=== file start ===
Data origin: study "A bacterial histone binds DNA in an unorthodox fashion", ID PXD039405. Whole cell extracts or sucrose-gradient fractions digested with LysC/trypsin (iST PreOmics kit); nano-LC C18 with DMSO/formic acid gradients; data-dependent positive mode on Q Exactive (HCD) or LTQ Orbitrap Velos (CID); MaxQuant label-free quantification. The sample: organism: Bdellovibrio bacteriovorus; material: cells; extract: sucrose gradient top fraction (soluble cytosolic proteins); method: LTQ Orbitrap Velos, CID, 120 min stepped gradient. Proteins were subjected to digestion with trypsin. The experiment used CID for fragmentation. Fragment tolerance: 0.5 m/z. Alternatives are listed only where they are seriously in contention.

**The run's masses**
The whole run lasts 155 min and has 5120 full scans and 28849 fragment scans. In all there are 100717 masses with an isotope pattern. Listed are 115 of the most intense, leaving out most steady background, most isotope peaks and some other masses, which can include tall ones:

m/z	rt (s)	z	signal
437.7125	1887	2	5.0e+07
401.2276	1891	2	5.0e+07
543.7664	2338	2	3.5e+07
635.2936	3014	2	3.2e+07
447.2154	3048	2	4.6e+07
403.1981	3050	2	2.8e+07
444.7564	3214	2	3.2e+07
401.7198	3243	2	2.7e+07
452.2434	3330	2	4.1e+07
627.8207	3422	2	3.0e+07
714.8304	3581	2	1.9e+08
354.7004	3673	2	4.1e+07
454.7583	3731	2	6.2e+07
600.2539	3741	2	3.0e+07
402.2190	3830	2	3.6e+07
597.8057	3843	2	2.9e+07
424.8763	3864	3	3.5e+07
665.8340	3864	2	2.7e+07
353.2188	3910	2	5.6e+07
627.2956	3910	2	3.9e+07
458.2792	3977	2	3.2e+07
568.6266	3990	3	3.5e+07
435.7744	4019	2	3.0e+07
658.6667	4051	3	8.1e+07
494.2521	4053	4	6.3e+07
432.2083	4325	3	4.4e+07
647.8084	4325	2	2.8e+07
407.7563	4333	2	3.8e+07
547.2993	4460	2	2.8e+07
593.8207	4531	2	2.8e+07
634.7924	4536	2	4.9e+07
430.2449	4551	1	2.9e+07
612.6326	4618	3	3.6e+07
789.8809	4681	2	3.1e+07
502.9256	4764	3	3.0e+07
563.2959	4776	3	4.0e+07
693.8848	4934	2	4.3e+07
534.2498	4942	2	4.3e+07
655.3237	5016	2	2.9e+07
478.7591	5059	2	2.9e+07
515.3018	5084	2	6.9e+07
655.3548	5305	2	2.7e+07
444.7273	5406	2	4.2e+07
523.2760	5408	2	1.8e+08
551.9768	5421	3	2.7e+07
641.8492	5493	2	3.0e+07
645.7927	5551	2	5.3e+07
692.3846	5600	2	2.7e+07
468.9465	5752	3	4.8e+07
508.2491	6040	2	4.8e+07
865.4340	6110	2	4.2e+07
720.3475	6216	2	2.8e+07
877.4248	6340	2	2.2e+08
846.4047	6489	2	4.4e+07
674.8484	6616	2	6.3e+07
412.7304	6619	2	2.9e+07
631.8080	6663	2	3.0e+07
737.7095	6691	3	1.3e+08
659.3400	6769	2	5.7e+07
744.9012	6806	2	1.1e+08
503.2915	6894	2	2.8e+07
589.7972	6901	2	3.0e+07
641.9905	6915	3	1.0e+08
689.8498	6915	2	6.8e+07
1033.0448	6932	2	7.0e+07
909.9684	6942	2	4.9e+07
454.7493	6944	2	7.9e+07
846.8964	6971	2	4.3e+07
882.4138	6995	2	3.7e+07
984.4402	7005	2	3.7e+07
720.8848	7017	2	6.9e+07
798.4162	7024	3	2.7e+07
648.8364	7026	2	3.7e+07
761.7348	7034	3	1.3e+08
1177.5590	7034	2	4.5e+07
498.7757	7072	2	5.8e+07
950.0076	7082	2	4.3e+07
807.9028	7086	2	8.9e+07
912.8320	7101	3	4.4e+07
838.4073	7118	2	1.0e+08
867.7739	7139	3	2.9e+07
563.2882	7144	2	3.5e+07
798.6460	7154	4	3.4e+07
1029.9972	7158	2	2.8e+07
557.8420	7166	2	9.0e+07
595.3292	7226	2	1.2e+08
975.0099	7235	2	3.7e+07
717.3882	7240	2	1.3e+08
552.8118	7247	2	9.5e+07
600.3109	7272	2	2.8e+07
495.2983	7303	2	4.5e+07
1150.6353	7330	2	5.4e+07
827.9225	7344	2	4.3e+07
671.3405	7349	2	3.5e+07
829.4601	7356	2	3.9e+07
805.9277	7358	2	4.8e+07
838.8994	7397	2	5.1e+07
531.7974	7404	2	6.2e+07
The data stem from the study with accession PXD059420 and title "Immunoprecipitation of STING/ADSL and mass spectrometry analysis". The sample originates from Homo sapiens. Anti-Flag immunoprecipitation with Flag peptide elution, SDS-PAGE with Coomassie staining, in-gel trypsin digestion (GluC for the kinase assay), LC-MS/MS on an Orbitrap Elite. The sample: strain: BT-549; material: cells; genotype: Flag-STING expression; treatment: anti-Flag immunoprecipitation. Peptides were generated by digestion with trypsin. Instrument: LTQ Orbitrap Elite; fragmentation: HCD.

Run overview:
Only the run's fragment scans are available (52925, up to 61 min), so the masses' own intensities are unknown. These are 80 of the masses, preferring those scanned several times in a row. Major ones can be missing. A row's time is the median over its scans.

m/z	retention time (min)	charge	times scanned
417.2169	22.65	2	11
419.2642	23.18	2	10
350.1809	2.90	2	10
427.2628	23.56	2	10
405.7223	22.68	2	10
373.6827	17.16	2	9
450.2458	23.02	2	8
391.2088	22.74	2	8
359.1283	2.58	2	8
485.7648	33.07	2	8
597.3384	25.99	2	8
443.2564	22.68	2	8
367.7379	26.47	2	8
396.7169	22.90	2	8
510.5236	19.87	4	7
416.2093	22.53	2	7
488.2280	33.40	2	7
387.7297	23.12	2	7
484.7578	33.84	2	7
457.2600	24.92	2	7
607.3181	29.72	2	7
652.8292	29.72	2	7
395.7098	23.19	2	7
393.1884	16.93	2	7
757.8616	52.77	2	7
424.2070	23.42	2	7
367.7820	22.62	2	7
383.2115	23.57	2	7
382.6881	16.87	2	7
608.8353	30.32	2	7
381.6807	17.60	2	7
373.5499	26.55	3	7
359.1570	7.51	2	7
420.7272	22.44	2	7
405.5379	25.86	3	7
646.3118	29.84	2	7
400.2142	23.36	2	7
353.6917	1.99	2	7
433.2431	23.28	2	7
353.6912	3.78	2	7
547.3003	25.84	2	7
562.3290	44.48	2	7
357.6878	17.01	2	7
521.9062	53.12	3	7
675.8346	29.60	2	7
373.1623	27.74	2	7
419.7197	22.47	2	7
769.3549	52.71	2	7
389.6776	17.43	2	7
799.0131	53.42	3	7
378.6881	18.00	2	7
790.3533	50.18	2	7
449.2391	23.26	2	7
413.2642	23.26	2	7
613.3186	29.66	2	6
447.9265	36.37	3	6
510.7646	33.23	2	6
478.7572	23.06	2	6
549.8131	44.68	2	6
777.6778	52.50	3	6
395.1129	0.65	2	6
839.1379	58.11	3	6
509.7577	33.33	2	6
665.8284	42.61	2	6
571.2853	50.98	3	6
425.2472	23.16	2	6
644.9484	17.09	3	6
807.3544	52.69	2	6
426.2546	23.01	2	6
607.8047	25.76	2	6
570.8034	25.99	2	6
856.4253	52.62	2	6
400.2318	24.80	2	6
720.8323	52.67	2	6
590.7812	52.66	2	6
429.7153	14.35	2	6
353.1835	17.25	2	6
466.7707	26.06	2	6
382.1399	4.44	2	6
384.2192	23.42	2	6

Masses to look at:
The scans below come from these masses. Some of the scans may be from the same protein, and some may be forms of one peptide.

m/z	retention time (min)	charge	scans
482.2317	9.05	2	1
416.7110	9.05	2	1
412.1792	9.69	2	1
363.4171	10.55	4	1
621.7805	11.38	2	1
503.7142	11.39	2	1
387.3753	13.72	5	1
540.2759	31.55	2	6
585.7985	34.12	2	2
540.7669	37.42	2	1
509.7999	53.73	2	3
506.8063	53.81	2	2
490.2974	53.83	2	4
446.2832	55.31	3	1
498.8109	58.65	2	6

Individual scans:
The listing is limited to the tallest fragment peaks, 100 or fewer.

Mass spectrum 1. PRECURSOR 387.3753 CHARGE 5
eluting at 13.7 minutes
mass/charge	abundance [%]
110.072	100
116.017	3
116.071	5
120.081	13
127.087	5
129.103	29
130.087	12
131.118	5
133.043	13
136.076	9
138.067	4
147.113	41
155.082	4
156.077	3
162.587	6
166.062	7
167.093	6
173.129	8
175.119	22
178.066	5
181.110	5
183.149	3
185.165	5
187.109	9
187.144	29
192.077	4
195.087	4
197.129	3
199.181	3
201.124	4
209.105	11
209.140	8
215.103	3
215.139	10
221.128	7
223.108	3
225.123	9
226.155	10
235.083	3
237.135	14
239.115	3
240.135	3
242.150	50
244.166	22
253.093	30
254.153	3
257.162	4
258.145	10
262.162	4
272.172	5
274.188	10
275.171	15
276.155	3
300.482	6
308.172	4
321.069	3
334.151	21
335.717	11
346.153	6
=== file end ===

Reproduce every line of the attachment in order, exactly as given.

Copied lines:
Data origin: study "A bacterial histone binds DNA in an unorthodox fashion", ID PXD039405. Whole cell extracts or sucrose-gradient fractions digested with LysC/trypsin (iST PreOmics kit); nano-LC C18 with DMSO/formic acid gradients; data-dependent positive mode on Q Exactive (HCD) or LTQ Orbitrap Velos (CID); MaxQuant label-free quantification. The sample: organism: Bdellovibrio bacteriovorus; material: cells; extract: sucrose gradient top fraction (soluble cytosolic proteins); method: LTQ Orbitrap Velos, CID, 120 min stepped gradient. Proteins were subjected to digestion with trypsin. The experiment used CID for fragmentation. Fragment tolerance: 0.5 m/z. Alternatives are listed only where they are seriously in contention.

**The run's masses**
The whole run lasts 155 min and has 5120 full scans and 28849 fragment scans. In all there are 100717 masses with an isotope pattern. Listed are 115 of the most intense, leaving out most steady background, most isotope peaks and some other masses, which can include tall ones:

m/z	rt (s)	z	signal
437.7125	1887	2	5.0e+07
401.2276	1891	2	5.0e+07
543.7664	2338	2	3.5e+07
635.2936	3014	2	3.2e+07
447.2154	3048	2	4.6e+07
403.1981	3050	2	2.8e+07
444.7564	3214	2	3.2e+07
401.7198	3243	2	2.7e+07
452.2434	3330	2	4.1e+07
627.8207	3422	2	3.0e+07
714.8304	3581	2	1.9e+08
354.7004	3673	2	4.1e+07
454.7583	3731	2	6.2e+07
600.2539	3741	2	3.0e+07
402.2190	3830	2	3.6e+07
597.8057	3843	2	2.9e+07
424.8763	3864	3	3.5e+07
665.8340	3864	2	2.7e+07
353.2188	3910	2	5.6e+07
627.2956	3910	2	3.9e+07
458.2792	3977	2	3.2e+07
568.6266	3990	3	3.5e+07
435.7744	4019	2	3.0e+07
658.6667	4051	3	8.1e+07
494.2521	4053	4	6.3e+07
432.2083	4325	3	4.4e+07
647.8084	4325	2	2.8e+07
407.7563	4333	2	3.8e+07
547.2993	4460	2	2.8e+07
593.8207	4531	2	2.8e+07
634.7924	4536	2	4.9e+07
430.2449	4551	1	2.9e+07
612.6326	4618	3	3.6e+07
789.8809	4681	2	3.1e+07
502.9256	4764	3	3.0e+07
563.2959	4776	3	4.0e+07
693.8848	4934	2	4.3e+07
534.2498	4942	2	4.3e+07
655.3237	5016	2	2.9e+07
478.7591	5059	2	2.9e+07
515.3018	5084	2	6.9e+07
655.3548	5305	2	2.7e+07
444.7273	5406	2	4.2e+07
523.2760	5408	2	1.8e+08
551.9768	5421	3	2.7e+07
641.8492	5493	2	3.0e+07
645.7927	5551	2	5.3e+07
692.3846	5600	2	2.7e+07
468.9465	5752	3	4.8e+07
508.2491	6040	2	4.8e+07
865.4340	6110	2	4.2e+07
720.3475	6216	2	2.8e+07
877.4248	6340	2	2.2e+08
846.4047	6489	2	4.4e+07
674.8484	6616	2	6.3e+07
412.7304	6619	2	2.9e+07
631.8080	6663	2	3.0e+07
737.7095	6691	3	1.3e+08
659.3400	6769	2	5.7e+07
744.9012	6806	2	1.1e+08
503.2915	6894	2	2.8e+07
589.7972	6901	2	3.0e+07
641.9905	6915	3	1.0e+08
689.8498	6915	2	6.8e+07
1033.0448	6932	2	7.0e+07
909.9684	6942	2	4.9e+07
454.7493	6944	2	7.9e+07
846.8964	6971	2	4.3e+07
882.4138	6995	2	3.7e+07
984.4402	7005	2	3.7e+07
720.8848	7017	2	6.9e+07
798.4162	7024	3	2.7e+07
648.8364	7026	2	3.7e+07
761.7348	7034	3	1.3e+08
1177.5590	7034	2	4.5e+07
498.7757	7072	2	5.8e+07
950.0076	7082	2	4.3e+07
807.9028	7086	2	8.9e+07
912.8320	7101	3	4.4e+07
838.4073	7118	2	1.0e+08
867.7739	7139	3	2.9e+07
563.2882	7144	2	3.5e+07
798.6460	7154	4	3.4e+07
1029.9972	7158	2	2.8e+07
557.8420	7166	2	9.0e+07
595.3292	7226	2	1.2e+08
975.0099	7235	2	3.7e+07
717.3882	7240	2	1.3e+08
552.8118	7247	2	9.5e+07
600.3109	7272	2	2.8e+07
495.2983	7303	2	4.5e+07
1150.6353	7330	2	5.4e+07
827.9225	7344	2	4.3e+07
671.3405	7349	2	3.5e+07
829.4601	7356	2	3.9e+07
805.9277	7358	2	4.8e+07
838.8994	7397	2	5.1e+07
531.7974	7404	2	6.2e+07
The data stem from the study with accession PXD059420 and title "Immunoprecipitation of STING/ADSL and mass spectrometry analysis". The sample originates from Homo sapiens. Anti-Flag immunoprecipitation with Flag peptide elution, SDS-PAGE with Coomassie staining, in-gel trypsin digestion (GluC for the kinase assay), LC-MS/MS on an Orbitrap Elite. The sample: strain: BT-549; material: cells; genotype: Flag-STING expression; treatment: anti-Flag immunoprecipitation. Peptides were generated by digestion with trypsin. Instrument: LTQ Orbitrap Elite; fragmentation: HCD.

Run overview:
Only the run's fragment scans are available (52925, up to 61 min), so the masses' own intensities are unknown. These are 80 of the masses, preferring those scanned several times in a row. Major ones can be missing. A row's time is the median over its scans.

m/z	retention time (min)	charge	times scanned
417.2169	22.65	2	11
419.2642	23.18	2	10
350.1809	2.90	2	10
427.2628	23.56	2	10
405.7223	22.68	2	10
373.6827	17.16	2	9
450.2458	23.02	2	8
391.2088	22.74	2	8
359.1283	2.58	2	8
485.7648	33.07	2	8
597.3384	25.99	2	8
443.2564	22.68	2	8
367.7379	26.47	2	8
396.7169	22.90	2	8
510.5236	19.87	4	7
416.2093	22.53	2	7
488.2280	33.40	2	7
387.7297	23.12	2	7
484.7578	33.84	2	7
457.2600	24.92	2	7
607.3181	29.72	2	7
652.8292	29.72	2	7
395.7098	23.19	2	7
393.1884	16.93	2	7
757.8616	52.77	2	7
424.2070	23.42	2	7
367.7820	22.62	2	7
383.2115	23.57	2	7
382.6881	16.87	2	7
608.8353	30.32	2	7
381.6807	17.60	2	7
373.5499	26.55	3	7
359.1570	7.51	2	7
420.7272	22.44	2	7
405.5379	25.86	3	7
646.3118	29.84	2	7
400.2142	23.36	2	7
353.6917	1.99	2	7
433.2431	23.28	2	7
353.6912	3.78	2	7
547.3003	25.84	2	7
562.3290	44.48	2	7
357.6878	17.01	2	7
521.9062	53.12	3	7
675.8346	29.60	2	7
373.1623	27.74	2	7
419.7197	22.47	2	7
769.3549	52.71	2	7
389.6776	17.43	2	7
799.0131	53.42	3	7
378.6881	18.00	2	7
790.3533	50.18	2	7
449.2391	23.26	2	7
413.2642	23.26	2	7
613.3186	29.66	2	6
447.9265	36.37	3	6
510.7646	33.23	2	6
478.7572	23.06	2	6
549.8131	44.68	2	6
777.6778	52.50	3	6
395.1129	0.65	2	6
839.1379	58.11	3	6
509.7577	33.33	2	6
665.8284	42.61	2	6
571.2853	50.98	3	6
425.2472	23.16	2	6
644.9484	17.09	3	6
807.3544	52.69	2	6
426.2546	23.01	2	6
607.8047	25.76	2	6
570.8034	25.99	2	6
856.4253	52.62	2	6
400.2318	24.80	2	6
720.8323	52.67	2	6
590.7812	52.66	2	6
429.7153	14.35	2	6
353.1835	17.25	2	6
466.7707	26.06	2	6
382.1399	4.44	2	6
384.2192	23.42	2	6

Masses to look at:
The scans below come from these masses. Some of the scans may be from the same protein, and some may be forms of one peptide.

m/z	retention time (min)	charge	scans
482.2317	9.05	2	1
416.7110	9.05	2	1
412.1792	9.69	2	1
363.4171	10.55	4	1
621.7805	11.38	2	1
503.7142	11.39	2	1
387.3753	13.72	5	1
540.2759	31.55	2	6
585.7985	34.12	2	2
540.7669	37.42	2	1
509.7999	53.73	2	3
506.8063	53.81	2	2
490.2974	53.83	2	4
446.2832	55.31	3	1
498.8109	58.65	2	6

Individual scans:
The listing is limited to the tallest fragment peaks, 100 or fewer.

Mass spectrum 1. PRECURSOR 387.3753 CHARGE 5
eluting at 13.7 minutes
mass/charge	abundance [%]
110.072	100
116.017	3
116.071	5
120.081	13
127.087	5
129.103	29
130.087	12
131.118	5
133.043	13
136.076	9
138.067	4
147.113	41
155.082	4
156.077	3
162.587	6
166.062	7
167.093	6
173.129	8
175.119	22
178.066	5
181.110	5
183.149	3
185.165	5
187.109	9
187.144	29
192.077	4
195.087	4
197.129	3
199.181	3
201.124	4
209.105	11
209.140	8
215.103	3
215.139	10
221.128	7
223.108	3
225.123	9
226.155	10
235.083	3
237.135	14
239.115	3
240.135	3
242.150	50
244.166	22
253.093	30
254.153	3
257.162	4
258.145	10
262.162	4
272.172	5
274.188	10
275.171	15
276.155	3
300.482	6
308.172	4
321.069	3
334.151	21
335.717	11
346.153	6